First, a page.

FIELD OF THE INVENTION
The illustrative embodiment of the present invention relates generally to workflows in graphical modeling environments, and more particularly to a workflow manager synchronized with the graphical modeling environment.
Graphical programming languages and graphical modeling environments enable the construction of graphical models such as block diagram models, entity flow models, flow diagrams, computational noncausal models, and statechart models. Graphical programming languages provide a wide array of functionality that may be utilized during model design. Frequently there is more than one approach to solving a particular problem, achieving a particular goal, or following a proven procedure. Achieving a particular goal often requires a set of tasks that are unknown or difficult for a novice user to grasp. A workflow describes the set of tasks that must be completed in order to accomplish particular goals during the design of a graphical model.
Some conventional graphical programming languages provide tools that assist a user in identifying problems with a design and further facilitate the implementation of recommendations designed to address the problems. Unfortunately, these conventional tools provide advice that is relatively unstructured in that the advice is not closely associated with a particular portion of a workflow. Additionally these conventional tools do not tailor the graphical modeling environment for a particular task that the model designer is attempting to accomplish. It would be desirable to provide a workflow management tool that provides structured advice and is able to reconfigure the graphical modeling environment in a manner suitable for the particular workflow that is being executed by the model designer.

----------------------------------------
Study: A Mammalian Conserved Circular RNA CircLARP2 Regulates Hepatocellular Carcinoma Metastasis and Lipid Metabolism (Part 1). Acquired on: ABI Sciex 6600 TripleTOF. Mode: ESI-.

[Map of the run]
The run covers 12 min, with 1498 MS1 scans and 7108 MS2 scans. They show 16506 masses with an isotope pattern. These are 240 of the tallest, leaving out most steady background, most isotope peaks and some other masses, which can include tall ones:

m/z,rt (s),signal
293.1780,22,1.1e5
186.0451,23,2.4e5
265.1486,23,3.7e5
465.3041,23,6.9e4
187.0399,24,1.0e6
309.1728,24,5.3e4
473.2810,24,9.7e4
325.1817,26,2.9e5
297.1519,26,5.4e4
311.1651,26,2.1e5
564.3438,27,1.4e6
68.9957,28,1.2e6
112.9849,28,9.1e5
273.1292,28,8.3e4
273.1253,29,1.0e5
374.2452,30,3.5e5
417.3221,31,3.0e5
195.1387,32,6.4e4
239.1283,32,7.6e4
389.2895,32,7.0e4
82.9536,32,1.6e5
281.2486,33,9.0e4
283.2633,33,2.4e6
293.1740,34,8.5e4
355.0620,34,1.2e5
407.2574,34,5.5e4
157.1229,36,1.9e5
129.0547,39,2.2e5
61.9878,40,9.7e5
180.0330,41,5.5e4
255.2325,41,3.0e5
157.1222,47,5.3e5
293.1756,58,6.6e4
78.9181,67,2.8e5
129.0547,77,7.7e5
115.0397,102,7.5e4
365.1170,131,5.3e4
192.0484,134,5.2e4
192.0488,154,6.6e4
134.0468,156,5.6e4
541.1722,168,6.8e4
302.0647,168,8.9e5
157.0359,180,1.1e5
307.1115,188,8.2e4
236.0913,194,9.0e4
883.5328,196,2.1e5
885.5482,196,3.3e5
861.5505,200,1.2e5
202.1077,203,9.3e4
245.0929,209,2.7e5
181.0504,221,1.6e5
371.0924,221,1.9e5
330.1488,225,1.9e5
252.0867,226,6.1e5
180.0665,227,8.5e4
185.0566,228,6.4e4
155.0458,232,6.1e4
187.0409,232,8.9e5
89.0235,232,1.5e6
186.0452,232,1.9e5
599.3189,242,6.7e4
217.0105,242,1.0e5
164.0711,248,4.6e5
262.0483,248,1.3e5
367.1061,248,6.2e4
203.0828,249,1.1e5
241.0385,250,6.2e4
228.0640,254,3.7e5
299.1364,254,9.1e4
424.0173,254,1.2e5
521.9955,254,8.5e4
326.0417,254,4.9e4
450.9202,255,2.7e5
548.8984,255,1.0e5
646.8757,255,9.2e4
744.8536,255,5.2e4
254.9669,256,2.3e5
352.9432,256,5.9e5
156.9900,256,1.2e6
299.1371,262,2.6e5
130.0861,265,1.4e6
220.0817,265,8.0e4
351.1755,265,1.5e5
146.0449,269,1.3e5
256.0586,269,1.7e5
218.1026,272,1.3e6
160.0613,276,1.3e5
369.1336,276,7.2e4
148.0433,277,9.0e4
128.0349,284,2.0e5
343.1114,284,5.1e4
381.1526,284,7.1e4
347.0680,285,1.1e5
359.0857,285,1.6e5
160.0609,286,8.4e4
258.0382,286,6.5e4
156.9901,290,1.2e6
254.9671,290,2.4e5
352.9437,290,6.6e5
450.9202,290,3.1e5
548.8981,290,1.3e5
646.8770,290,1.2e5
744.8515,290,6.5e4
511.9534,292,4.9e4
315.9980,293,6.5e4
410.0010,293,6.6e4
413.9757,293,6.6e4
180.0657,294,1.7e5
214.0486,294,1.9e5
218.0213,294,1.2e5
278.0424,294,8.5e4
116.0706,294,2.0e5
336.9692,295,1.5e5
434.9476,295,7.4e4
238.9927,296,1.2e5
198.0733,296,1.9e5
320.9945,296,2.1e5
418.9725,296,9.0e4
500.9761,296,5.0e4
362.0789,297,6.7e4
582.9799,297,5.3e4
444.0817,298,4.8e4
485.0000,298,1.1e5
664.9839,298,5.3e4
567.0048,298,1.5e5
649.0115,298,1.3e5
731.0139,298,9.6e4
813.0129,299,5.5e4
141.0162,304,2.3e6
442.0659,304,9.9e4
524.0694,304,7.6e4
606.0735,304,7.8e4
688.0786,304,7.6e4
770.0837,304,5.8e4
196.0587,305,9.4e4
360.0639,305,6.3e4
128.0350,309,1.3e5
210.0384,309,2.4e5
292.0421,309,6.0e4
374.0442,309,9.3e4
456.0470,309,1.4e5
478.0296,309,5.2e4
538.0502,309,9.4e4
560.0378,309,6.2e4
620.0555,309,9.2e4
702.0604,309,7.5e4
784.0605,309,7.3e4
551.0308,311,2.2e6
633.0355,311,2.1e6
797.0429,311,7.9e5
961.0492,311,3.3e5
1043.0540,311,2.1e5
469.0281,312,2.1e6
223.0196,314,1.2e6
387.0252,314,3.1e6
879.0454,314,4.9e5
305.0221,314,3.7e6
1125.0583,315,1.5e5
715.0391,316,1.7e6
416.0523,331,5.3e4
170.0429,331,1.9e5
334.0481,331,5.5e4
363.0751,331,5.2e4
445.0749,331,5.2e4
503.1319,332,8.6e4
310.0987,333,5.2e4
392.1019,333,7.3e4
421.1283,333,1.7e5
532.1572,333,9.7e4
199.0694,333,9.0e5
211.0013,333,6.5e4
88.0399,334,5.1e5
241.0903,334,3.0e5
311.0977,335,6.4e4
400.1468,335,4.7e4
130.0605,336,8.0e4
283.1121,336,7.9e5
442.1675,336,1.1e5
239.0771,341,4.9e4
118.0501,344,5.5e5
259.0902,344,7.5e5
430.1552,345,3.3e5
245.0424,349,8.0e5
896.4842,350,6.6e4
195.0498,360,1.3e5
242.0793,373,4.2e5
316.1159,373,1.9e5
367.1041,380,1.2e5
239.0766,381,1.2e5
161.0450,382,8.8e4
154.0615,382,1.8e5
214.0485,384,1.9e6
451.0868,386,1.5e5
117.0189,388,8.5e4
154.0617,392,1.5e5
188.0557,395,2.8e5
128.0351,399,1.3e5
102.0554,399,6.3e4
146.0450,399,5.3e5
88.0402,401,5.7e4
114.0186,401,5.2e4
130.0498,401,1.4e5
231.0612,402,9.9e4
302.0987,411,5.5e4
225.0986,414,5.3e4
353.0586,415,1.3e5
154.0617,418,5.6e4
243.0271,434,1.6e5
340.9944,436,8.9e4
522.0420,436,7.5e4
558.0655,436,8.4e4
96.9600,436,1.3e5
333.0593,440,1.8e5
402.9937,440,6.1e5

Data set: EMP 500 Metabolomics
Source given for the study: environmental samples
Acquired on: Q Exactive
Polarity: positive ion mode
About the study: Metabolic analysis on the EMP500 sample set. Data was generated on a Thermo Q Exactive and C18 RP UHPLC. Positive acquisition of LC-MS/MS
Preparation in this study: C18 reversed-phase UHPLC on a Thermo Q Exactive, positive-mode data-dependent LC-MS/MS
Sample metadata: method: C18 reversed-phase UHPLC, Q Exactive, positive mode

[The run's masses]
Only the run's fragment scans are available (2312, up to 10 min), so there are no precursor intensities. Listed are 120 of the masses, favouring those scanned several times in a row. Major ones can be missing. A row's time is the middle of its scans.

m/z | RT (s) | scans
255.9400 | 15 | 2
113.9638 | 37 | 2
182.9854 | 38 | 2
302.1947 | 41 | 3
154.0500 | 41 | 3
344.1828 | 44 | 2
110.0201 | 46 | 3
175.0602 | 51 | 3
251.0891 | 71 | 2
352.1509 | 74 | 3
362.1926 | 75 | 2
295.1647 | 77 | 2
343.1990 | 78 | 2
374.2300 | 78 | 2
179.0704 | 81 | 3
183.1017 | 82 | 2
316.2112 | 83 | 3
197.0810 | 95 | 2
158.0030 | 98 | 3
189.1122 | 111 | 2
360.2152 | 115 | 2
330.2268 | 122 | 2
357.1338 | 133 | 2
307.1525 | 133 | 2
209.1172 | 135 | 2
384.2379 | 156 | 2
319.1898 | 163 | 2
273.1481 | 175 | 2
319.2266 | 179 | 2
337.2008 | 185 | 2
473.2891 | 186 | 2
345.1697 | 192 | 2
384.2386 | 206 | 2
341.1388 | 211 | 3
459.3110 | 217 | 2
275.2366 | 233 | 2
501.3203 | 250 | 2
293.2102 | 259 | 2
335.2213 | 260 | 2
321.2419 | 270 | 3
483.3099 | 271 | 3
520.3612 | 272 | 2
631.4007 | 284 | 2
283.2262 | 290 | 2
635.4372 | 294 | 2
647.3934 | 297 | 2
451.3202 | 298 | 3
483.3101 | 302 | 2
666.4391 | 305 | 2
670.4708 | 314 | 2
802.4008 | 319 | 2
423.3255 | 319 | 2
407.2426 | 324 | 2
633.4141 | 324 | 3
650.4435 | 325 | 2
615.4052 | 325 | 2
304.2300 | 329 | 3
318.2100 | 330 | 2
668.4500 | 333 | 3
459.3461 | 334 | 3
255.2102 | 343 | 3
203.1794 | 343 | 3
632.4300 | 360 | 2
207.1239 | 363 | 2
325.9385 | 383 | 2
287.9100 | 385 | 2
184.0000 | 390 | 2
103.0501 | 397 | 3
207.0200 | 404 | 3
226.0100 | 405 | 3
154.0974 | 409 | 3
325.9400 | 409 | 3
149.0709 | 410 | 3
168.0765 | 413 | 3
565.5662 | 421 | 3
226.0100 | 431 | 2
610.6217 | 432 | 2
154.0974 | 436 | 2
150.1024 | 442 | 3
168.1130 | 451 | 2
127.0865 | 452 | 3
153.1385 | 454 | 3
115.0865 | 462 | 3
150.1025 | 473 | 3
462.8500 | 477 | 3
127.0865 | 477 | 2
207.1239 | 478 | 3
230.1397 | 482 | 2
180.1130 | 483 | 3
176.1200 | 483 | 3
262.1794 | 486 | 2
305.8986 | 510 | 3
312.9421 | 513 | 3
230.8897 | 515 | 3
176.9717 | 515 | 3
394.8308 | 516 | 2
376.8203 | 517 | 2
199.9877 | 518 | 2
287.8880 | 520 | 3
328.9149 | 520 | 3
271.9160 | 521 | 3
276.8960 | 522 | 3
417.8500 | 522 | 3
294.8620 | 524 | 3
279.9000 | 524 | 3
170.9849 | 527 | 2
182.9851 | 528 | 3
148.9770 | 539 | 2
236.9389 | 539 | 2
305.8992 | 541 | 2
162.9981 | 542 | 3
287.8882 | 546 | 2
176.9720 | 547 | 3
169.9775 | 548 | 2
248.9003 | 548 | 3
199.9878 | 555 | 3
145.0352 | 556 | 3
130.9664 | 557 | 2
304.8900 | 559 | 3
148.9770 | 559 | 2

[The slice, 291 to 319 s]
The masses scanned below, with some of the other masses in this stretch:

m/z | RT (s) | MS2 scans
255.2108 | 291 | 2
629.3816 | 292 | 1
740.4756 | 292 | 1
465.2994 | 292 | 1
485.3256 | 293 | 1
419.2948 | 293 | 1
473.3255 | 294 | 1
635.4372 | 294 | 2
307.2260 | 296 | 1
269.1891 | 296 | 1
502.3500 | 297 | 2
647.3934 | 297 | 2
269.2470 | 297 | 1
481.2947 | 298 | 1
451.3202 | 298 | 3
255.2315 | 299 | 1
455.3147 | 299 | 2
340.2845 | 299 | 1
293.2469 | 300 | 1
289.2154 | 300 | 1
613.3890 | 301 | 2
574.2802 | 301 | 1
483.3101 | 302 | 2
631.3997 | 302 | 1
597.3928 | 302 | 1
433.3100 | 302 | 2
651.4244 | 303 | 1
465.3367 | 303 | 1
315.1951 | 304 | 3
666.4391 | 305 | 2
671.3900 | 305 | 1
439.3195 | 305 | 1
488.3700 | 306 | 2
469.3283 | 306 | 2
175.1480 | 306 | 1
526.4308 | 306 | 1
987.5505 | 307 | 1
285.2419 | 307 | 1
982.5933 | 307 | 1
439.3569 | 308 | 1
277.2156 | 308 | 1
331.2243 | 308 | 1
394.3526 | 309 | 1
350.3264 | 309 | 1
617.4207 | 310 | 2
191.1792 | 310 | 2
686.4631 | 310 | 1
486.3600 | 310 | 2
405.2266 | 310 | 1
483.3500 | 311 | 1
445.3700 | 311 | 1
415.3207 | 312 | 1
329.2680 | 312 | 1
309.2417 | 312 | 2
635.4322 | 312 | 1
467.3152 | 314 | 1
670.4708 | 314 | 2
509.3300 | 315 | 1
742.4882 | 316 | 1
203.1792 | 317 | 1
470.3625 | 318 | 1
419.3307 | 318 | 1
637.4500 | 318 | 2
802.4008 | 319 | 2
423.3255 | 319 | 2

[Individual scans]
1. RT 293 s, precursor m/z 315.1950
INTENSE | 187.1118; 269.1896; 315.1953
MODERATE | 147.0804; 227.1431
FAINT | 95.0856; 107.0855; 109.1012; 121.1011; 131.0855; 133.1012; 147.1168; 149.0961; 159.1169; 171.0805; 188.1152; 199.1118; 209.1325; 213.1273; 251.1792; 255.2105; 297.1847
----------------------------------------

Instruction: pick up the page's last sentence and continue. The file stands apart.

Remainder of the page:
The illustrative embodiment of the present invention provides a workflow manager that offers structure and control over the graphical modeling environment so that the graphical modeling environment is reconfigured in a manner appropriate for a particular workflow. The workflow manager of the present invention provides hierarchical task management that is synchronized to the graphical modeling environment. The workflow manager allows a model designer to navigate a series of steps required to achieve the goal of a particular workflow. An application programming interface (API) allows the steps to be customized as required by the end user.
In one aspect of the present invention, a method of managing workflows in a graphical modeling environment includes the step of receiving user input associated with an identified workflow. The method also displays information associated with the identified workflow based on the received user input. The method additionally reconfigures the modeling environment in response to a user selection.
In another aspect of the present invention, a system for capturing task-based workflows in a graphical modeling environment includes a task-based workflow identified by a user. The system also includes user input associated with the task-based workflow. A view of information associated with the workflow based on the received user input is also part of the system. The workflow is synchronized to a modeling environment. The modeling environment of the system is reconfigured in response to a user selection.
BRIEF DESCRIPTION OF THE DRAWINGS